, Volume 830, Issue 1, pp 161–177 | Cite as

Past hybridisation and introgression erased traces of mitochondrial lineages evolution in the Neotropical silver catfish Rhamdia quelen (Siluriformes: Heptapteridae)

  • Néstor RíosEmail author
  • Carmen Bouza
  • Graciela García
Primary Research Paper


The Neotropical species complex Rhamdia quelen is composed of at least six mitochondrial lineages. Three of these occur in sympatry in several regional basins, which encompass La Plata basin, Patos-Merin basin system and the coastal lagoons draining to SW Atlantic Ocean. Based on both mitochondrial cytochrome b gene and 10 nuclear microsatellite loci markers, this study aims to investigate the genetic diversity pattern and the reproductive isolation among R. quelen mitochondrial lineages. Past hybridisation and introgression were evidenced among at least two mitochondrial lineages. The ancestral structure recovered in this study was divided into two groups, which could have diverged in the last marine regression. The recent population structure of R. quelen species complex is mostly recovered following the geographic distribution pattern. We delimited seven management units, three inhabiting riverine environments and four associated to different coastal lagoons. Lagoon populations, unlike the riverine ones, would have diverged in a scenario with null or restricted gene flow and small size population, possibly related to bottleneck events. Population genetic structure should be considered for conservation legislation, fishery management and aquaculture regulation. Additionally, the present genetic structure could aggravate the impact of specimen translocation and escapees from aquaculture farms.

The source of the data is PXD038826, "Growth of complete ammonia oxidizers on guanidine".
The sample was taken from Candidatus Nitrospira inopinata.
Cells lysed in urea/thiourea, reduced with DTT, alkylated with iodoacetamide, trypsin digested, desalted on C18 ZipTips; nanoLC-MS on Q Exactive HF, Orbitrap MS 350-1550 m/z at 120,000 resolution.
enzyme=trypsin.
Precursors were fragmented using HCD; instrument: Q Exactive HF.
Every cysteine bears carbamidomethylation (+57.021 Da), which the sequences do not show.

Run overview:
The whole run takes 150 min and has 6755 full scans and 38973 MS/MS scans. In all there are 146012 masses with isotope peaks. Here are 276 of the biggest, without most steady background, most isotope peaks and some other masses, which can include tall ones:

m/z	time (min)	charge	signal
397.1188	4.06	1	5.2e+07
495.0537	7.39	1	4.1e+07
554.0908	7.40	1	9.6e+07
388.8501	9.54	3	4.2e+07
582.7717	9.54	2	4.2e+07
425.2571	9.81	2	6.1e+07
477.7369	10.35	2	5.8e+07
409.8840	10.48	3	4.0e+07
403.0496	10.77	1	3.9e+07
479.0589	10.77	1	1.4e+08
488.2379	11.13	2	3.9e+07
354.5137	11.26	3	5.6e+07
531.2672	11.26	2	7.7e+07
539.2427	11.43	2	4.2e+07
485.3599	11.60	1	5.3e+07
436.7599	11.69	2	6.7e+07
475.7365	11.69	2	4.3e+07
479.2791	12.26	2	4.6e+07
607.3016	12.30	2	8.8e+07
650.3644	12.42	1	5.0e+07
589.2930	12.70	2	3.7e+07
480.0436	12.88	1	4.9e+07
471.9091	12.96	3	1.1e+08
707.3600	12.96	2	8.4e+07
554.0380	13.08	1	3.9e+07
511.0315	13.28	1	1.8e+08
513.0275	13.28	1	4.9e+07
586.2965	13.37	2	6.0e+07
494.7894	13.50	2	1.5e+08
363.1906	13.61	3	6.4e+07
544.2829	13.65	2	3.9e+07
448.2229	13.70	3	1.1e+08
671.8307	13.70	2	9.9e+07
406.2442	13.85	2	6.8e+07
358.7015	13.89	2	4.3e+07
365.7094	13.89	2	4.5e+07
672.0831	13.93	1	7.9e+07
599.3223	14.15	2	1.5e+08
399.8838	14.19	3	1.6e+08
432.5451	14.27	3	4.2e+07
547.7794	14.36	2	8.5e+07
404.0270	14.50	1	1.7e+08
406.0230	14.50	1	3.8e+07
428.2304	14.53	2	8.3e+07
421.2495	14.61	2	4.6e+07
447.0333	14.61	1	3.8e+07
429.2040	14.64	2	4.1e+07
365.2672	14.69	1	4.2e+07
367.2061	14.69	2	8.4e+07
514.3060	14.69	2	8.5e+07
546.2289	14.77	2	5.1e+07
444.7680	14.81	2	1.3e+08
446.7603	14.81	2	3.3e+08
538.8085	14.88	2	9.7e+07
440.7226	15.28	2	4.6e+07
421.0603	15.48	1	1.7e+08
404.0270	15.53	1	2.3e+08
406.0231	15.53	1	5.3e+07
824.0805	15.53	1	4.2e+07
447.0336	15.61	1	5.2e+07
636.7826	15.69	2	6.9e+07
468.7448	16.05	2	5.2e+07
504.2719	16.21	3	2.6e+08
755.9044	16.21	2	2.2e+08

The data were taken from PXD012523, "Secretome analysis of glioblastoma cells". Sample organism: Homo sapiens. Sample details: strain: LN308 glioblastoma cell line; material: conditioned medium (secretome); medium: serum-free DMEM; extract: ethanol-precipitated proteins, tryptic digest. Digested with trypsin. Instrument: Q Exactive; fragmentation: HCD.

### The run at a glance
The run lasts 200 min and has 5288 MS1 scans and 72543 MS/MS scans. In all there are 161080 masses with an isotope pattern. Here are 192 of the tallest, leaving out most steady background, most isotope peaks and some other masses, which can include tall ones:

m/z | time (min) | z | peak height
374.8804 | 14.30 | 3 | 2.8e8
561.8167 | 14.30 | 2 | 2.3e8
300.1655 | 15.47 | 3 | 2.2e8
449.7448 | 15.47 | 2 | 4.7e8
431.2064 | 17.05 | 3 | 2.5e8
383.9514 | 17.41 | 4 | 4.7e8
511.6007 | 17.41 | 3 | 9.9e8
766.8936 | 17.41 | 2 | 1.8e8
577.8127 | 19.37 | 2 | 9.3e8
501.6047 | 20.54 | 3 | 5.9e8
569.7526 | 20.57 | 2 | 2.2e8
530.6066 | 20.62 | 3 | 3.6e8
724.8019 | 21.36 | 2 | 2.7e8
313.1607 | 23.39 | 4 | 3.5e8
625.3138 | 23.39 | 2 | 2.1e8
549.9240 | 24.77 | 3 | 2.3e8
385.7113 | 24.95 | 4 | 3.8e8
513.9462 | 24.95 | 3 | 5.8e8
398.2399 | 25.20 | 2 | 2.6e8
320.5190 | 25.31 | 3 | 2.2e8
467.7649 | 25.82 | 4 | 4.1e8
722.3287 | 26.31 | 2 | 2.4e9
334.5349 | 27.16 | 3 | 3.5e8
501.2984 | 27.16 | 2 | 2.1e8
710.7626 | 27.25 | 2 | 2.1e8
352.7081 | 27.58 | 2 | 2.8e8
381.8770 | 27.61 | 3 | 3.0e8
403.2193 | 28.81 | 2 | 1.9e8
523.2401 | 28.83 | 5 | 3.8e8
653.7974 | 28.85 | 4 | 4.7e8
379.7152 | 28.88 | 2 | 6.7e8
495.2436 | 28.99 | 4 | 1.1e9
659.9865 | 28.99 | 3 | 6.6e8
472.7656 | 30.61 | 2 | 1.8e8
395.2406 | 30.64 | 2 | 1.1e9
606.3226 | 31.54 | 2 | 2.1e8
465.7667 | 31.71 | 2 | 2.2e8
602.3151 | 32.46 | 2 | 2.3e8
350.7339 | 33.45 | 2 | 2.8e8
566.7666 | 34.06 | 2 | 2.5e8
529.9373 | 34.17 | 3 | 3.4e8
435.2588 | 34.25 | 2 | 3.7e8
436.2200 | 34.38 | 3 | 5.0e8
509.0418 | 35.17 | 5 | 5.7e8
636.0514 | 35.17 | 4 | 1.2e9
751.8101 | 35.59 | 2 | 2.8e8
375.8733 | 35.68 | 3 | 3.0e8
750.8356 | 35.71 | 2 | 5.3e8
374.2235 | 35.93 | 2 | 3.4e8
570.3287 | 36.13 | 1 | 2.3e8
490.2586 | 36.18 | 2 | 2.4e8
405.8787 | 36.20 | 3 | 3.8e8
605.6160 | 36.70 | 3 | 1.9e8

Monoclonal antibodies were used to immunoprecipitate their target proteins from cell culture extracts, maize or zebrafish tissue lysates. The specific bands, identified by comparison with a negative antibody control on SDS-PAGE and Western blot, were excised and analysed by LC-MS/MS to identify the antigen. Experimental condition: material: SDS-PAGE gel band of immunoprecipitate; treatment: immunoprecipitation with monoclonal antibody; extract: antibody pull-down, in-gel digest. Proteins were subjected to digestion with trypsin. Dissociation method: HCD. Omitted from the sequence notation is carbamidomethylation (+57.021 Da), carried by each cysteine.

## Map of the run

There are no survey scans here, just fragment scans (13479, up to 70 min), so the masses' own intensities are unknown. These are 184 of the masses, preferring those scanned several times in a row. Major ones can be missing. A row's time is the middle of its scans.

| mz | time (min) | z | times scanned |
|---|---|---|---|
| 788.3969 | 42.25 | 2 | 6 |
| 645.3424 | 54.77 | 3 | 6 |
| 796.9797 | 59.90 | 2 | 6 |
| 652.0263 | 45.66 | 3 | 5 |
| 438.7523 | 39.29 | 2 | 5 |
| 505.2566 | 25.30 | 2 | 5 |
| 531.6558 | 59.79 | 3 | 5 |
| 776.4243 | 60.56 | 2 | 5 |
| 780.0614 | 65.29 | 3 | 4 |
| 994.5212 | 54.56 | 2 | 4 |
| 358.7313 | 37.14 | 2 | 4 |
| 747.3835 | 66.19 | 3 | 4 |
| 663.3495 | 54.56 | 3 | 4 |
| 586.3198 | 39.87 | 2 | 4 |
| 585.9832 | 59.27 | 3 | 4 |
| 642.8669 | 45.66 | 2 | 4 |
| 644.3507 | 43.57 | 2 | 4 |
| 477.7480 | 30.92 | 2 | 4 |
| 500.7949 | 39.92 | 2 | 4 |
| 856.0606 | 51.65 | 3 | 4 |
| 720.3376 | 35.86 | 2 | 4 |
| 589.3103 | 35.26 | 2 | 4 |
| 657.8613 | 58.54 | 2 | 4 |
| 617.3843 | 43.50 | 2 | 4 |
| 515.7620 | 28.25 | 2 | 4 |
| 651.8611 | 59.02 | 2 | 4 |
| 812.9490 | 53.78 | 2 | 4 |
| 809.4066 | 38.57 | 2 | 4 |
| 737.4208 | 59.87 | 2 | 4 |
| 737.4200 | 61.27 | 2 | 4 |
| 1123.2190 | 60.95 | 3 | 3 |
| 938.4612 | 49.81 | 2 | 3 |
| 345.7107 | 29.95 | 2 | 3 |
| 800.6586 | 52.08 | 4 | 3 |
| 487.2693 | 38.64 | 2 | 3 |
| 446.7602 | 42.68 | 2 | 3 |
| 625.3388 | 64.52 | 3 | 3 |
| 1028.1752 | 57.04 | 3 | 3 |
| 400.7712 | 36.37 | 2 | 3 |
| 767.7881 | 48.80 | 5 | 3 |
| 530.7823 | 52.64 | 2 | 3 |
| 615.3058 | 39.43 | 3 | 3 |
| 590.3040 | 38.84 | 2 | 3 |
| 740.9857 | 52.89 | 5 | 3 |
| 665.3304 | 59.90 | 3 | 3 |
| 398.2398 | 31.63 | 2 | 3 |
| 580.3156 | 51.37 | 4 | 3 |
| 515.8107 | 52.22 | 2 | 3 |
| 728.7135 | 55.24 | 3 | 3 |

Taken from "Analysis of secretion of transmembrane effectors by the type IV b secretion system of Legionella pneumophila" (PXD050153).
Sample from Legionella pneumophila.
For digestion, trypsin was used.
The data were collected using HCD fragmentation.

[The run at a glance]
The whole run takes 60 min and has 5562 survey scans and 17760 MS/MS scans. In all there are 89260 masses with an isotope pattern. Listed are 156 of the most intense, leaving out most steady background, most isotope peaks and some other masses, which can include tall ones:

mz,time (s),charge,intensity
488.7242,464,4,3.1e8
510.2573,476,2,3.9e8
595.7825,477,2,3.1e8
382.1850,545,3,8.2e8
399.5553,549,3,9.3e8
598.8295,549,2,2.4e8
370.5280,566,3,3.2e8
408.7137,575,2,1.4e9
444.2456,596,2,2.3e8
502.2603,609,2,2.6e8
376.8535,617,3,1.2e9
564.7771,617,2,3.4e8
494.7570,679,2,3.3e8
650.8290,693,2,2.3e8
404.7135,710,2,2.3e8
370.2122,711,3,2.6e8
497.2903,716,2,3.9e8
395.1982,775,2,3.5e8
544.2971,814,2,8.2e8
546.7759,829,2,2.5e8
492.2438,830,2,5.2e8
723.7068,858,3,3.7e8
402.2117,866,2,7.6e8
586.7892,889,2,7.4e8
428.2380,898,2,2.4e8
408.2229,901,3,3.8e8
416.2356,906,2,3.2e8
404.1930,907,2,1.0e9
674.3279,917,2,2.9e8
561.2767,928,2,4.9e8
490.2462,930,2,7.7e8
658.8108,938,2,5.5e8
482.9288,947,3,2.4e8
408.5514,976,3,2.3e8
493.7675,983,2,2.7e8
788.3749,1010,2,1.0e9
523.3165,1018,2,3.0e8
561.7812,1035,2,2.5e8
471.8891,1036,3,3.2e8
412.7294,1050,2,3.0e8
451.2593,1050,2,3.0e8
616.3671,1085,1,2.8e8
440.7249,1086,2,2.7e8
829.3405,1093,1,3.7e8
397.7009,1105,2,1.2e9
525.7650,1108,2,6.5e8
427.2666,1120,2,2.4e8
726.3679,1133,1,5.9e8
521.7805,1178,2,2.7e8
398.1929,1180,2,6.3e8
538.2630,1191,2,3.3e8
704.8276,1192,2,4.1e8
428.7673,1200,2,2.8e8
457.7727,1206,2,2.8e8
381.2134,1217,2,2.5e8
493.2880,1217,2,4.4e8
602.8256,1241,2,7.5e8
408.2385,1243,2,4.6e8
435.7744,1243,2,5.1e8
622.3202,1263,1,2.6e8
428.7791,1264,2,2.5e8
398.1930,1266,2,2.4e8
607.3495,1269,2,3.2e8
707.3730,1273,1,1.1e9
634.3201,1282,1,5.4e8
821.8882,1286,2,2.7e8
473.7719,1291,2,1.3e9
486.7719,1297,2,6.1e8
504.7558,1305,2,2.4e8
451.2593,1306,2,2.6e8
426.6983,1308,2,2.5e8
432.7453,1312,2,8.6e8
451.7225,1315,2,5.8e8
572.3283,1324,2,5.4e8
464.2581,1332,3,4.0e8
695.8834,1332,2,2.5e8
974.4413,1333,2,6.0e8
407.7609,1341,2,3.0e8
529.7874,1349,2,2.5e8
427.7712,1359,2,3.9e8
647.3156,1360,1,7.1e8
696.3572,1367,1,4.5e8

Population genetics Rhamdia quelen Neotropical Hybridisation Microsatellite loci 



We would like to thank Fondo Maria Viñas-Agencia Nacional de Investigación e Innovación (FMV_2009_2793 and FMV_2014_104718) for the financial support, as well as the colleagues involved in these projects: V. Gutiérrez, B. Gomez-Pardo and P. Martínez. We thank the following colleagues for kindly providing R. quelen specimens from different basins of Uruguay: F. Texeira, M. Loureiro, WS. Serra, A. Duarte, W. López and C. Clavijo. We are grateful to M. Vera and R. Fernández for their help with DAPC and SPAGEDI programs, respectively. We thank S. Sanchez, L. Insúa, V. Pérez, M. Portela, M. López and J. Guerra for technical support. The authors are also grateful to the Japanese government for the donation of laboratory equipment. The research of N.R. and G.G. was also supported by Sistema Nacional de Investigadores- Agencia Nacional de Investigación e Innovación (SNI-ANII).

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Authors and Affiliations

  1. 1.Sección Genética Evolutiva, Facultad de CienciasUdelaRMontevideoUruguay
  2. 2.Departamento de Zoología, Genética y Antropología Física, Facultad de Veterinaria, Campus de LugoUniversidade de Santiago de CompostelaLugoSpain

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